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#10
You and William.

It's not overly thoughtful to conclude Syria's weaponry was Iraq's w/o some evidence. In fact, Syria would have been exceptionally stupid to accept old chemical weapons from their old enemy.

Nothing is more dangerous than old chemical/biological warfare components you have no previous knowledge of.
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#11
Patrick, what I am referring to is not GA or GB nerve agent. That only requires a well developed fertilizer industry. What I have been talking about for years is the production of VX agent. Syria does not, nor ever had, the capability to produce VX, unless it has huge underground installations, and several billion loose dollars.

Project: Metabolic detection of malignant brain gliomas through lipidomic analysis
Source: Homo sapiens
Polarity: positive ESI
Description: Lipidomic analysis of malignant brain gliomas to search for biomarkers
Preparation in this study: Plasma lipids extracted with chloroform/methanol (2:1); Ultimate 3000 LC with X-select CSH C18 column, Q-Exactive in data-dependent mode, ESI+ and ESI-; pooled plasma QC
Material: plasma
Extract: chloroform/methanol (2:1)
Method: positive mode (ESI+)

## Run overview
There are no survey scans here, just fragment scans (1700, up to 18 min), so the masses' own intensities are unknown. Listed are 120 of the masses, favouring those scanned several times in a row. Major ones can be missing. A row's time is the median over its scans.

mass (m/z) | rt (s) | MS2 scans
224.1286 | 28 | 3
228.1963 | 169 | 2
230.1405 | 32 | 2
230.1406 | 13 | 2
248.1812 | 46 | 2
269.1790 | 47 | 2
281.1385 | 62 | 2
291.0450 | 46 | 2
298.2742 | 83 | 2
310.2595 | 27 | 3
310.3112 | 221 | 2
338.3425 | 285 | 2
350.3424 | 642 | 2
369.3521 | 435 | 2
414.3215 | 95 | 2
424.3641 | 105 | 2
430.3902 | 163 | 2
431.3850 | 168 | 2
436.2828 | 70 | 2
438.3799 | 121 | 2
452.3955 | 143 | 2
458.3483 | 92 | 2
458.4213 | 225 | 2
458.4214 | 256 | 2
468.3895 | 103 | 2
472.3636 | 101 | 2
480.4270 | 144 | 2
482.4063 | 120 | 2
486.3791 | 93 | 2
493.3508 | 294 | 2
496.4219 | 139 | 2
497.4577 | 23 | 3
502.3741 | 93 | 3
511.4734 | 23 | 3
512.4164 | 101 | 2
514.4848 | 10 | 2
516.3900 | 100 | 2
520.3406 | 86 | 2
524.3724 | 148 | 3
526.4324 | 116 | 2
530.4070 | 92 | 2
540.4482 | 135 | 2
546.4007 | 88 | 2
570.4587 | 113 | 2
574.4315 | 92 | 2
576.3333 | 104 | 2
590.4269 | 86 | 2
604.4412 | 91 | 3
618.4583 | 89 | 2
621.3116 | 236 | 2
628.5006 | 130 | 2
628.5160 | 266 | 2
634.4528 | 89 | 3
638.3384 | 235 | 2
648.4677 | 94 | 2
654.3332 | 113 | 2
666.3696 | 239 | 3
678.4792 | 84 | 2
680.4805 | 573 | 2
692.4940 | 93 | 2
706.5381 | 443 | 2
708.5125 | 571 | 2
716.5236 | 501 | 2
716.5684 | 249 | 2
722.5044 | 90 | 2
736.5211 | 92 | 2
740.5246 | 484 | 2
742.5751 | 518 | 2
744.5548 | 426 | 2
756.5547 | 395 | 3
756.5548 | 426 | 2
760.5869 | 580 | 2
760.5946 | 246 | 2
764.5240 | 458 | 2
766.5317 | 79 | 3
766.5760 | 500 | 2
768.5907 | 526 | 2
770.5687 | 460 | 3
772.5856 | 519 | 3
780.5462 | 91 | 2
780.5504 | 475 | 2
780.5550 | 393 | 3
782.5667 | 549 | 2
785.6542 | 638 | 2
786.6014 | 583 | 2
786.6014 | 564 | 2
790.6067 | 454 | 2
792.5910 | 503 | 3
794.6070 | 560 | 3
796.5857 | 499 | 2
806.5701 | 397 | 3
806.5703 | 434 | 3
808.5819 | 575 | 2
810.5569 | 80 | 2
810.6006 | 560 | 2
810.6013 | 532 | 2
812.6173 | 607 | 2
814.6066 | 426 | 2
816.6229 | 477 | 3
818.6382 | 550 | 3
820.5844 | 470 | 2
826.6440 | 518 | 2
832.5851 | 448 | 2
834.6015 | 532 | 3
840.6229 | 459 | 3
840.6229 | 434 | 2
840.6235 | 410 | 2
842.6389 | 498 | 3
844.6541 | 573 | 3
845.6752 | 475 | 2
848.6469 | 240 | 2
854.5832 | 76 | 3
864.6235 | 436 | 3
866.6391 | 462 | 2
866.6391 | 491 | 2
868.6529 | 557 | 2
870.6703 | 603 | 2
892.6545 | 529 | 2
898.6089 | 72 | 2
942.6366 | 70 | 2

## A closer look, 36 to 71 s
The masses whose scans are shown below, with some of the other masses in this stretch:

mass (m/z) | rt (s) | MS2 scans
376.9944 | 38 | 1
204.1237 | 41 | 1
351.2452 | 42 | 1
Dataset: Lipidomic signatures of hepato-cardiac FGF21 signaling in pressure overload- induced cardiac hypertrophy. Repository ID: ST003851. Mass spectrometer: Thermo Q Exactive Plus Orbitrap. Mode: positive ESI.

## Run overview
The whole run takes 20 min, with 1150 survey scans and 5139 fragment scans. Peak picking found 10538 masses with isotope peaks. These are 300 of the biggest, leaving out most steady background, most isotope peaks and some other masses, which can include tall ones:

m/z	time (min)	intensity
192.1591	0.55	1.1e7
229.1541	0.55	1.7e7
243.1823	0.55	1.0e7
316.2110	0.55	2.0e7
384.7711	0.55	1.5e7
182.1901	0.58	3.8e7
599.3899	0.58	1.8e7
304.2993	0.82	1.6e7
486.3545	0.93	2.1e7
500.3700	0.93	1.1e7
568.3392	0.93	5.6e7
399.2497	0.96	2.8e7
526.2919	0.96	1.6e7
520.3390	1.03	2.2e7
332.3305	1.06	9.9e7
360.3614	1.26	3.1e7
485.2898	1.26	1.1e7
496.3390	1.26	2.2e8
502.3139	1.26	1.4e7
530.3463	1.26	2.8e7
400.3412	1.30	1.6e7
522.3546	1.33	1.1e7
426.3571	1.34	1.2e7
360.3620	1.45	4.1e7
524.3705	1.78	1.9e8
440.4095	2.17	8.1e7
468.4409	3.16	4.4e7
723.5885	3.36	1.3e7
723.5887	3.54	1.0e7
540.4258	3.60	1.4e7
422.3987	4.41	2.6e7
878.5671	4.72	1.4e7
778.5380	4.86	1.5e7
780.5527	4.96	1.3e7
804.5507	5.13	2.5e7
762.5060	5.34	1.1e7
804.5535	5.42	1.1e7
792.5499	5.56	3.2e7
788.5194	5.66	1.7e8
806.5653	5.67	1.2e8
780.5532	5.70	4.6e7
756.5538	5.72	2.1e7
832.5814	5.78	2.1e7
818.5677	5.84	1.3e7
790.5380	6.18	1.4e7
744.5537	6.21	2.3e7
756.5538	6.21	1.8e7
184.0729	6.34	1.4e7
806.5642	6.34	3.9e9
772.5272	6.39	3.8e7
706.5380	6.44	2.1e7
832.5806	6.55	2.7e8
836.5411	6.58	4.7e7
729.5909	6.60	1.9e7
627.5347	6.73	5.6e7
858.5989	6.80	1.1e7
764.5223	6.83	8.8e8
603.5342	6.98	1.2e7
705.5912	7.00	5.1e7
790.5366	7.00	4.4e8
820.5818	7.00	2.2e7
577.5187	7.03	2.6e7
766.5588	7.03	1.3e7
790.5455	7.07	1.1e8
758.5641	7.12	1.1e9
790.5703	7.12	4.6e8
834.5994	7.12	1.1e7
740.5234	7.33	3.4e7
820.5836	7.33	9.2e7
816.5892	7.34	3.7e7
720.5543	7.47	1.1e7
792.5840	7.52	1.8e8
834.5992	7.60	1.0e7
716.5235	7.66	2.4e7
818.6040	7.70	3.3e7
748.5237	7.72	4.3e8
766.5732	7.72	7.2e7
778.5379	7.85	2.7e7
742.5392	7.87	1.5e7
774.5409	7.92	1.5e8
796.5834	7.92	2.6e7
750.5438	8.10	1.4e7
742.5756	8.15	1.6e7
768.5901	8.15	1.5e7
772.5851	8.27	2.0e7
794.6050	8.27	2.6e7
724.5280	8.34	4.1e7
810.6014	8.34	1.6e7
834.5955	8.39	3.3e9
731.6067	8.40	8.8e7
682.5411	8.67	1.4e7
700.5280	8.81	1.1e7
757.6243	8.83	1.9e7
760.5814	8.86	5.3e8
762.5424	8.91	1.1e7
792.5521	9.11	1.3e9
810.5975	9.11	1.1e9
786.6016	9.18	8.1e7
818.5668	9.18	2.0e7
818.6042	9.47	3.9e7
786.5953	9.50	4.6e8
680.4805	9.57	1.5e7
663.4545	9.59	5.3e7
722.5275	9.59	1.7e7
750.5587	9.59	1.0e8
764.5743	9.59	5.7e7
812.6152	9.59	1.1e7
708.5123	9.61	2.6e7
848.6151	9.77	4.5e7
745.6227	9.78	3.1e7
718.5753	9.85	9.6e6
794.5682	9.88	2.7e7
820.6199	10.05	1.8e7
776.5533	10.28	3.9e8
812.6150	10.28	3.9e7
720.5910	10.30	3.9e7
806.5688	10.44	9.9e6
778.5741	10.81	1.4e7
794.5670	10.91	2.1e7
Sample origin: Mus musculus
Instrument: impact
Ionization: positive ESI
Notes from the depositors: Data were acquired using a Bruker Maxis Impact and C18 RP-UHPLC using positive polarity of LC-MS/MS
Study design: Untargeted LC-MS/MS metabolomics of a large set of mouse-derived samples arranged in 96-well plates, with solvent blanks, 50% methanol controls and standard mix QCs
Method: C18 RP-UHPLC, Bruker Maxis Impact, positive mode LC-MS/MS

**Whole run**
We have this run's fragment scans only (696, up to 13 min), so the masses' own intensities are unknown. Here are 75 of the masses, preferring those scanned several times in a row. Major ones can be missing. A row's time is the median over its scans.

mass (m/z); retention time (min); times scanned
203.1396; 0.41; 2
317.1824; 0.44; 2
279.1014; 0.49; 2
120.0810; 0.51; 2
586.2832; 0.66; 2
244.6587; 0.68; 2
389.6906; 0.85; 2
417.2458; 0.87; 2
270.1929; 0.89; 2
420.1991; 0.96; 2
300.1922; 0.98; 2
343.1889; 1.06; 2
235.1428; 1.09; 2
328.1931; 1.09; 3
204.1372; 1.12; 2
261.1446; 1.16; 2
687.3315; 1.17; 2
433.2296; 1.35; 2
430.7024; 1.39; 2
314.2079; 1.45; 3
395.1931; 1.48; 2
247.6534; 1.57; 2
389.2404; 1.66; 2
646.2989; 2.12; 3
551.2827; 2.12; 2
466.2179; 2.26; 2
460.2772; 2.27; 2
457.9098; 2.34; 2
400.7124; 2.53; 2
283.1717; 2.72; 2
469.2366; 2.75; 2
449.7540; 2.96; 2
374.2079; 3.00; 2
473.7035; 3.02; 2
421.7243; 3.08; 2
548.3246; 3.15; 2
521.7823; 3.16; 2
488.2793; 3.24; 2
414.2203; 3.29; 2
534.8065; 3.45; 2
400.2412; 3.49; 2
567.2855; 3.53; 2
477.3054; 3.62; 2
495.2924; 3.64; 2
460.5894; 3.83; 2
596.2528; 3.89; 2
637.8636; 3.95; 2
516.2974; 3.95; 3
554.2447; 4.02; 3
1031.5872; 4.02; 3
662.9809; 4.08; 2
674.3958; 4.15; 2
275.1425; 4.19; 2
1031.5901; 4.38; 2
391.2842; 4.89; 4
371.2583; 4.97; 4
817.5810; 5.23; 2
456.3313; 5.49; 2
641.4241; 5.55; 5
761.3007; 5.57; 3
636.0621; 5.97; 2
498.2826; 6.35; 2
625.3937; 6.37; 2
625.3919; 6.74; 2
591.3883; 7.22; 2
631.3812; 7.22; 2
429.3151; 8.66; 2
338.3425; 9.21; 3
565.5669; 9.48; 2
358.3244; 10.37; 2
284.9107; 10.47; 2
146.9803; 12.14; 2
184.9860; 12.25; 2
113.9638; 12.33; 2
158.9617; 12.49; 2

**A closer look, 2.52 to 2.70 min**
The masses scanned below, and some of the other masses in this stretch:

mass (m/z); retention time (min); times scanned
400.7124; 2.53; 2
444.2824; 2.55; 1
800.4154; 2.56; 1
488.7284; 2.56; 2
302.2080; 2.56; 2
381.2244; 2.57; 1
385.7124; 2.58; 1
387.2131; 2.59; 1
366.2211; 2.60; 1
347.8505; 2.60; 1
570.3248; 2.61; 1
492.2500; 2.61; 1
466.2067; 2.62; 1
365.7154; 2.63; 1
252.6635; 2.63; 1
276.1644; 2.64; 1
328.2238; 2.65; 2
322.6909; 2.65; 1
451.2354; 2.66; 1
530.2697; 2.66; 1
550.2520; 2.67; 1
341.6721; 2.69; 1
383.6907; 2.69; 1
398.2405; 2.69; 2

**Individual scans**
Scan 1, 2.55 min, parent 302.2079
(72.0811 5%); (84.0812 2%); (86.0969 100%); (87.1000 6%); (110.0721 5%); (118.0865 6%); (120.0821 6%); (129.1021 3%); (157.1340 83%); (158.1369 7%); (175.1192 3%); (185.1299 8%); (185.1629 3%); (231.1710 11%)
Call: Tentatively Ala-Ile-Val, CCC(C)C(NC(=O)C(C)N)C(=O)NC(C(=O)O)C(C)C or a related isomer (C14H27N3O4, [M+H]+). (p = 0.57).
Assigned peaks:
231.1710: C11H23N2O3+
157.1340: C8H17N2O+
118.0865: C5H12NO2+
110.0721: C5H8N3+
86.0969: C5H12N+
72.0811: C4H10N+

The point is that General Pacepa laid out, in great detail, how the Russians came into Iraq, and personally trucked all the VX out of Iraq, and into Syria(think Sarindar). And suddenly Syria is discussing nerve agents, with 'other' agents available. Well, guess which 'other' agents they are discussing? And guess where those WMDs went?

That was the point of my earlier post.

Operation Sarindar: The Soviet Plan to Hide Iraq’s WMD

Oh, if you know anything about VX, you will also know that it remains stable for decades, without breaking down. Once it is produced, it is there for use, as long as it is stored well. In fact, it is known as a Highly Persistent Agent. You can deny ground to the enemy by just spreading it out on the ground and leaving it there where it will kill people for a long time afterward. That is why it is officially labeled as a Weapon of Mass Destruction.